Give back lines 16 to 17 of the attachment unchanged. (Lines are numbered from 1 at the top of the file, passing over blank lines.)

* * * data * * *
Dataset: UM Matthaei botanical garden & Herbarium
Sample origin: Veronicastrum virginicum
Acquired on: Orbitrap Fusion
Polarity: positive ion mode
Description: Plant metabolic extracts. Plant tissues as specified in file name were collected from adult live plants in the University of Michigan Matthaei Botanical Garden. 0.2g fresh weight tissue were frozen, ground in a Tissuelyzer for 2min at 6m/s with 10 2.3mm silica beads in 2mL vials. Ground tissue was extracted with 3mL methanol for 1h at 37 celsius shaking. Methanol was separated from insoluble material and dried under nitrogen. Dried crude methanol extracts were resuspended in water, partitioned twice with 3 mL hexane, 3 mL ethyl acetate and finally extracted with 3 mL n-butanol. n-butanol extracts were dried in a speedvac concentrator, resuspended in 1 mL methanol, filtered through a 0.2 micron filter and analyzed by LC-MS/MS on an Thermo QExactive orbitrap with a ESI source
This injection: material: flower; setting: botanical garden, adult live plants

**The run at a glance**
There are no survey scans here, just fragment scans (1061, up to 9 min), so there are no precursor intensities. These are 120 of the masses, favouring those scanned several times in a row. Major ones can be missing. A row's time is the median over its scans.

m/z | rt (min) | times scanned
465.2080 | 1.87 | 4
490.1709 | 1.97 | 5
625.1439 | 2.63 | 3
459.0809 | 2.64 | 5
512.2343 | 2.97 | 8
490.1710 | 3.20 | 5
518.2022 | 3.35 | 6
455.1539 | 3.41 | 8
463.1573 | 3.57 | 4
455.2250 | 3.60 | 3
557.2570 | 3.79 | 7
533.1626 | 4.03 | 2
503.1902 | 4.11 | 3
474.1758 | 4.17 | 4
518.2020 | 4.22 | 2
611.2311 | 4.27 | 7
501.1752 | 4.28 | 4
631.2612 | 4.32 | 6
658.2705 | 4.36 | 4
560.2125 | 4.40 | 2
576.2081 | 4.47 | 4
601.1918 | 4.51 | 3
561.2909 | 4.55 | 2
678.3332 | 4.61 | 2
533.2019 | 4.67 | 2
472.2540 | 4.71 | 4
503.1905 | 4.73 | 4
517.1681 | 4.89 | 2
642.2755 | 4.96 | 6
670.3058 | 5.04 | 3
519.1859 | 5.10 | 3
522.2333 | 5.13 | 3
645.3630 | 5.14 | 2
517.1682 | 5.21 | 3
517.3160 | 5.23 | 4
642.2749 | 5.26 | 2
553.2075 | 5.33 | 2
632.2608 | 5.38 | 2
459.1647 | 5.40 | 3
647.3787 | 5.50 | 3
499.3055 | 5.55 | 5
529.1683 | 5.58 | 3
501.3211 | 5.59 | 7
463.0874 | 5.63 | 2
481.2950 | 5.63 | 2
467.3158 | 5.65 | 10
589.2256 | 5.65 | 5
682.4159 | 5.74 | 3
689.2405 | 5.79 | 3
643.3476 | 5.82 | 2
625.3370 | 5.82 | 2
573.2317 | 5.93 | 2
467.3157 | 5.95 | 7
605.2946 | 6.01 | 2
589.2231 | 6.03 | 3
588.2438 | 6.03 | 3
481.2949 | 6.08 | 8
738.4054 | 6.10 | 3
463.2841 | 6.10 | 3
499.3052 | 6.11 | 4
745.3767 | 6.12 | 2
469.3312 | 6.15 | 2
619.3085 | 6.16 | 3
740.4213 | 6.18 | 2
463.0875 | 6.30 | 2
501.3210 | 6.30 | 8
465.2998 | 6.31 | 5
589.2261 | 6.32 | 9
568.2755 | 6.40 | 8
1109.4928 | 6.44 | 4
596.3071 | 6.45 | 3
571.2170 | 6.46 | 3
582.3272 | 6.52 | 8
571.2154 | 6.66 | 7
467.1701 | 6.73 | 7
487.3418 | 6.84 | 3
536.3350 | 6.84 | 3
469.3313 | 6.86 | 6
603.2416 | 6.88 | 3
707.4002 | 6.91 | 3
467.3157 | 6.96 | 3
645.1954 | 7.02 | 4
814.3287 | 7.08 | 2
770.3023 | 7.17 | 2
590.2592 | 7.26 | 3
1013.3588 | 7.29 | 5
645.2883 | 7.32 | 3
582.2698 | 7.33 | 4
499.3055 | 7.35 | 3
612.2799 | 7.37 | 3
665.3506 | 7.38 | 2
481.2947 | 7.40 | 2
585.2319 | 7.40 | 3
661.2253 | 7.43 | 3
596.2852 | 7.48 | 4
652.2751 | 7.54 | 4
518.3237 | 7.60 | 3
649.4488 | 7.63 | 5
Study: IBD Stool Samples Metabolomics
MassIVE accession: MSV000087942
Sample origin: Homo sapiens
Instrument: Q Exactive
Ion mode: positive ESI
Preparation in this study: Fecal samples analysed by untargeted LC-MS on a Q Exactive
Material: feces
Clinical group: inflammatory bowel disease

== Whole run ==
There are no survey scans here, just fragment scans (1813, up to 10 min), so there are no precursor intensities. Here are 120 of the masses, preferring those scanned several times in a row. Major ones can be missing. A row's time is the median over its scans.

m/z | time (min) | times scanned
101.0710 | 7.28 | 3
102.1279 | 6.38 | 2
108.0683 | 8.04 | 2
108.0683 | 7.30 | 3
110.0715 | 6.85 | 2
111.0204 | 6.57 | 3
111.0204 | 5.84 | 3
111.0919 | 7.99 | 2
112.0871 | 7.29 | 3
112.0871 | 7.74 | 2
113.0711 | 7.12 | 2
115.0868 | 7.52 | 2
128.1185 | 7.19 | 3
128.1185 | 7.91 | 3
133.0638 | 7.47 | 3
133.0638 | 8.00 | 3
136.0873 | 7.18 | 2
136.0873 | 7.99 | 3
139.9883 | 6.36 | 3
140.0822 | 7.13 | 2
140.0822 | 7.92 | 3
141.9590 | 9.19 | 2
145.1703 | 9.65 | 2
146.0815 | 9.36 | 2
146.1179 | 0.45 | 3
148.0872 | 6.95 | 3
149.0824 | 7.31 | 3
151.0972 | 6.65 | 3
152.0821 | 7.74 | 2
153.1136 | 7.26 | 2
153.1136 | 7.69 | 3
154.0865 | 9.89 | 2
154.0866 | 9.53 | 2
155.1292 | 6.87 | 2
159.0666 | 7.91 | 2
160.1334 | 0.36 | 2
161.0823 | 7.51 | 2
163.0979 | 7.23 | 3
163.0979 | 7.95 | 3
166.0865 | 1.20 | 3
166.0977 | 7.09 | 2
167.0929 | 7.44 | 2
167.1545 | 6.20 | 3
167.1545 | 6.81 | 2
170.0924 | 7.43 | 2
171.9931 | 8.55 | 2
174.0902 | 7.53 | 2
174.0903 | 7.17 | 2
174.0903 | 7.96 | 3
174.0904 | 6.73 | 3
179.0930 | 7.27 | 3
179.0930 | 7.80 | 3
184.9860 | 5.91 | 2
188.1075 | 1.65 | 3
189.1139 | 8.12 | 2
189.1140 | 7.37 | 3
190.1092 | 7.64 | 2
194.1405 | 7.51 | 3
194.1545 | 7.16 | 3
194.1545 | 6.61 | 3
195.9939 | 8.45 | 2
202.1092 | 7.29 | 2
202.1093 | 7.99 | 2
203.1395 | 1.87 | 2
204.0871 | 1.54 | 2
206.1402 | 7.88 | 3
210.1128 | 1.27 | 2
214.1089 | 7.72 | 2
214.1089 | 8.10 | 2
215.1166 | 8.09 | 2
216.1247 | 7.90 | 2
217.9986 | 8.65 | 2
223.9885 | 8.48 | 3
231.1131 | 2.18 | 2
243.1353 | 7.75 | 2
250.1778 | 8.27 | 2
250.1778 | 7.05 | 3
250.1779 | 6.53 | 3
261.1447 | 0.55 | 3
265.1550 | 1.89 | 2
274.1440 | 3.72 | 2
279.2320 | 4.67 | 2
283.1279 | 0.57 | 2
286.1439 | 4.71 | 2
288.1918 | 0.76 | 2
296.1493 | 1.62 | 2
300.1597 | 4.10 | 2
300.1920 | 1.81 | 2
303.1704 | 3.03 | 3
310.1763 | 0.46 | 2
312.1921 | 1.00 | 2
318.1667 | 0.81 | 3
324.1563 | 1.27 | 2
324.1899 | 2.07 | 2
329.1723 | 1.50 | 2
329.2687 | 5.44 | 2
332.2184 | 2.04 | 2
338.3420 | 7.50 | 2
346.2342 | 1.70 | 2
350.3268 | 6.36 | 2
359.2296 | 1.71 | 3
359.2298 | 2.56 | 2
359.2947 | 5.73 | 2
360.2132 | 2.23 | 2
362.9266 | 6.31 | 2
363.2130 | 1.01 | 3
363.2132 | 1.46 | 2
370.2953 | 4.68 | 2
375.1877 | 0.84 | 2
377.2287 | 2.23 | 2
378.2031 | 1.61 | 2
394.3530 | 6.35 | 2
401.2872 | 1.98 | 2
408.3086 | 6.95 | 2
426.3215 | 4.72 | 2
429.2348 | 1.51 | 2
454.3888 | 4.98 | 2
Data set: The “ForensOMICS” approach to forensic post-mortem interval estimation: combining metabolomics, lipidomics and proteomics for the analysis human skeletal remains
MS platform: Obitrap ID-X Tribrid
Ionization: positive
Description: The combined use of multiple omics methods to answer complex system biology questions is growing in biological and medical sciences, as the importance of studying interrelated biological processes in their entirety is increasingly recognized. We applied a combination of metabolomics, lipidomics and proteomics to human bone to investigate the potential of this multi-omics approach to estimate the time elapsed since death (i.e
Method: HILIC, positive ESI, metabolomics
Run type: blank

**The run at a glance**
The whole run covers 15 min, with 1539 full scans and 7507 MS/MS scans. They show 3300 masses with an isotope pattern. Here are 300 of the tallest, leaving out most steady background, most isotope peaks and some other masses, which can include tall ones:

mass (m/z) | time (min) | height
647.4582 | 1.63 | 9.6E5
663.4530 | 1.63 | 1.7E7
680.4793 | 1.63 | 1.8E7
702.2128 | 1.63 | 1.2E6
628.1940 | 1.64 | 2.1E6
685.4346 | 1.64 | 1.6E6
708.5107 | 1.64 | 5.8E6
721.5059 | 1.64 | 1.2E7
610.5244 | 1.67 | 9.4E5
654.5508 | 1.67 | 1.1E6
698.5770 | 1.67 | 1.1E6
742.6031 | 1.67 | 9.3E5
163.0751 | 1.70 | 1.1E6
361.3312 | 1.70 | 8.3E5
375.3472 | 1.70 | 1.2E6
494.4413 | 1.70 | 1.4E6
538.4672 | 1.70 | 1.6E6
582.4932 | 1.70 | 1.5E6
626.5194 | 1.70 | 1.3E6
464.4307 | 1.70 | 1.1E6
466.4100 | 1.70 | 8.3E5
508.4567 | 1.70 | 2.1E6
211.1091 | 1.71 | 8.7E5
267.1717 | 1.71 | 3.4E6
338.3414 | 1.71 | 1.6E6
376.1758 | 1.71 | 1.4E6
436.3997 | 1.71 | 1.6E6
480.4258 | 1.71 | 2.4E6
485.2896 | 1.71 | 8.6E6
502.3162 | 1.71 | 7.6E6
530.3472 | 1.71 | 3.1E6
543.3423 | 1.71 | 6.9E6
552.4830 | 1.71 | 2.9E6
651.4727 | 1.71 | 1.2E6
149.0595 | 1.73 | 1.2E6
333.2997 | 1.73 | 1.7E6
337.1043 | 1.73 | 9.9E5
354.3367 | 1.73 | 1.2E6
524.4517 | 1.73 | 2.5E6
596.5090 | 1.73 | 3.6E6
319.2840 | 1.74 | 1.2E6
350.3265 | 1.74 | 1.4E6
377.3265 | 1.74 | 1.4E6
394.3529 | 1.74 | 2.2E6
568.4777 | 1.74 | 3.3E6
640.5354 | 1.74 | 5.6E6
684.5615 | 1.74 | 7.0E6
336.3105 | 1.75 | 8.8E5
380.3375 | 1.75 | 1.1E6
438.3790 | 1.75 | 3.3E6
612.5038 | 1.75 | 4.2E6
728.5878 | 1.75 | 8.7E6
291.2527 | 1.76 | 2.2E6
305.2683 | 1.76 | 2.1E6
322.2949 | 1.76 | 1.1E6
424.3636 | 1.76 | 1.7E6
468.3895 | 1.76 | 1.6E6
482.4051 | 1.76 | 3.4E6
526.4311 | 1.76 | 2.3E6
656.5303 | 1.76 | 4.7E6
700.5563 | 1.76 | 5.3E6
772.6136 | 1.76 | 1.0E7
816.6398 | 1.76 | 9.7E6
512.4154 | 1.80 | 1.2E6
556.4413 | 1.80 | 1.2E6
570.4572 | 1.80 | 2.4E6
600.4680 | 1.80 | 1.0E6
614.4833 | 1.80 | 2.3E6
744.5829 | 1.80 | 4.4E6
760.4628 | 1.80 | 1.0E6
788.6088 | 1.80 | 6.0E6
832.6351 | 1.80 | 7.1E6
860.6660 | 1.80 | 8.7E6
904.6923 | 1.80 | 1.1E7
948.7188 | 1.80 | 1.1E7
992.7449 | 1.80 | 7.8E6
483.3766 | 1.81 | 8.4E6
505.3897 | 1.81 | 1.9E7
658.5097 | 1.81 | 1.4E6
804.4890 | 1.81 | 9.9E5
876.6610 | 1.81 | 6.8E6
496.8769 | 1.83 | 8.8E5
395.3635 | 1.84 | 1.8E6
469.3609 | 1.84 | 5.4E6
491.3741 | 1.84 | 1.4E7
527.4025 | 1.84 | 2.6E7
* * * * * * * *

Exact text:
518.2022 | 3.35 | 6
455.1539 | 3.41 | 8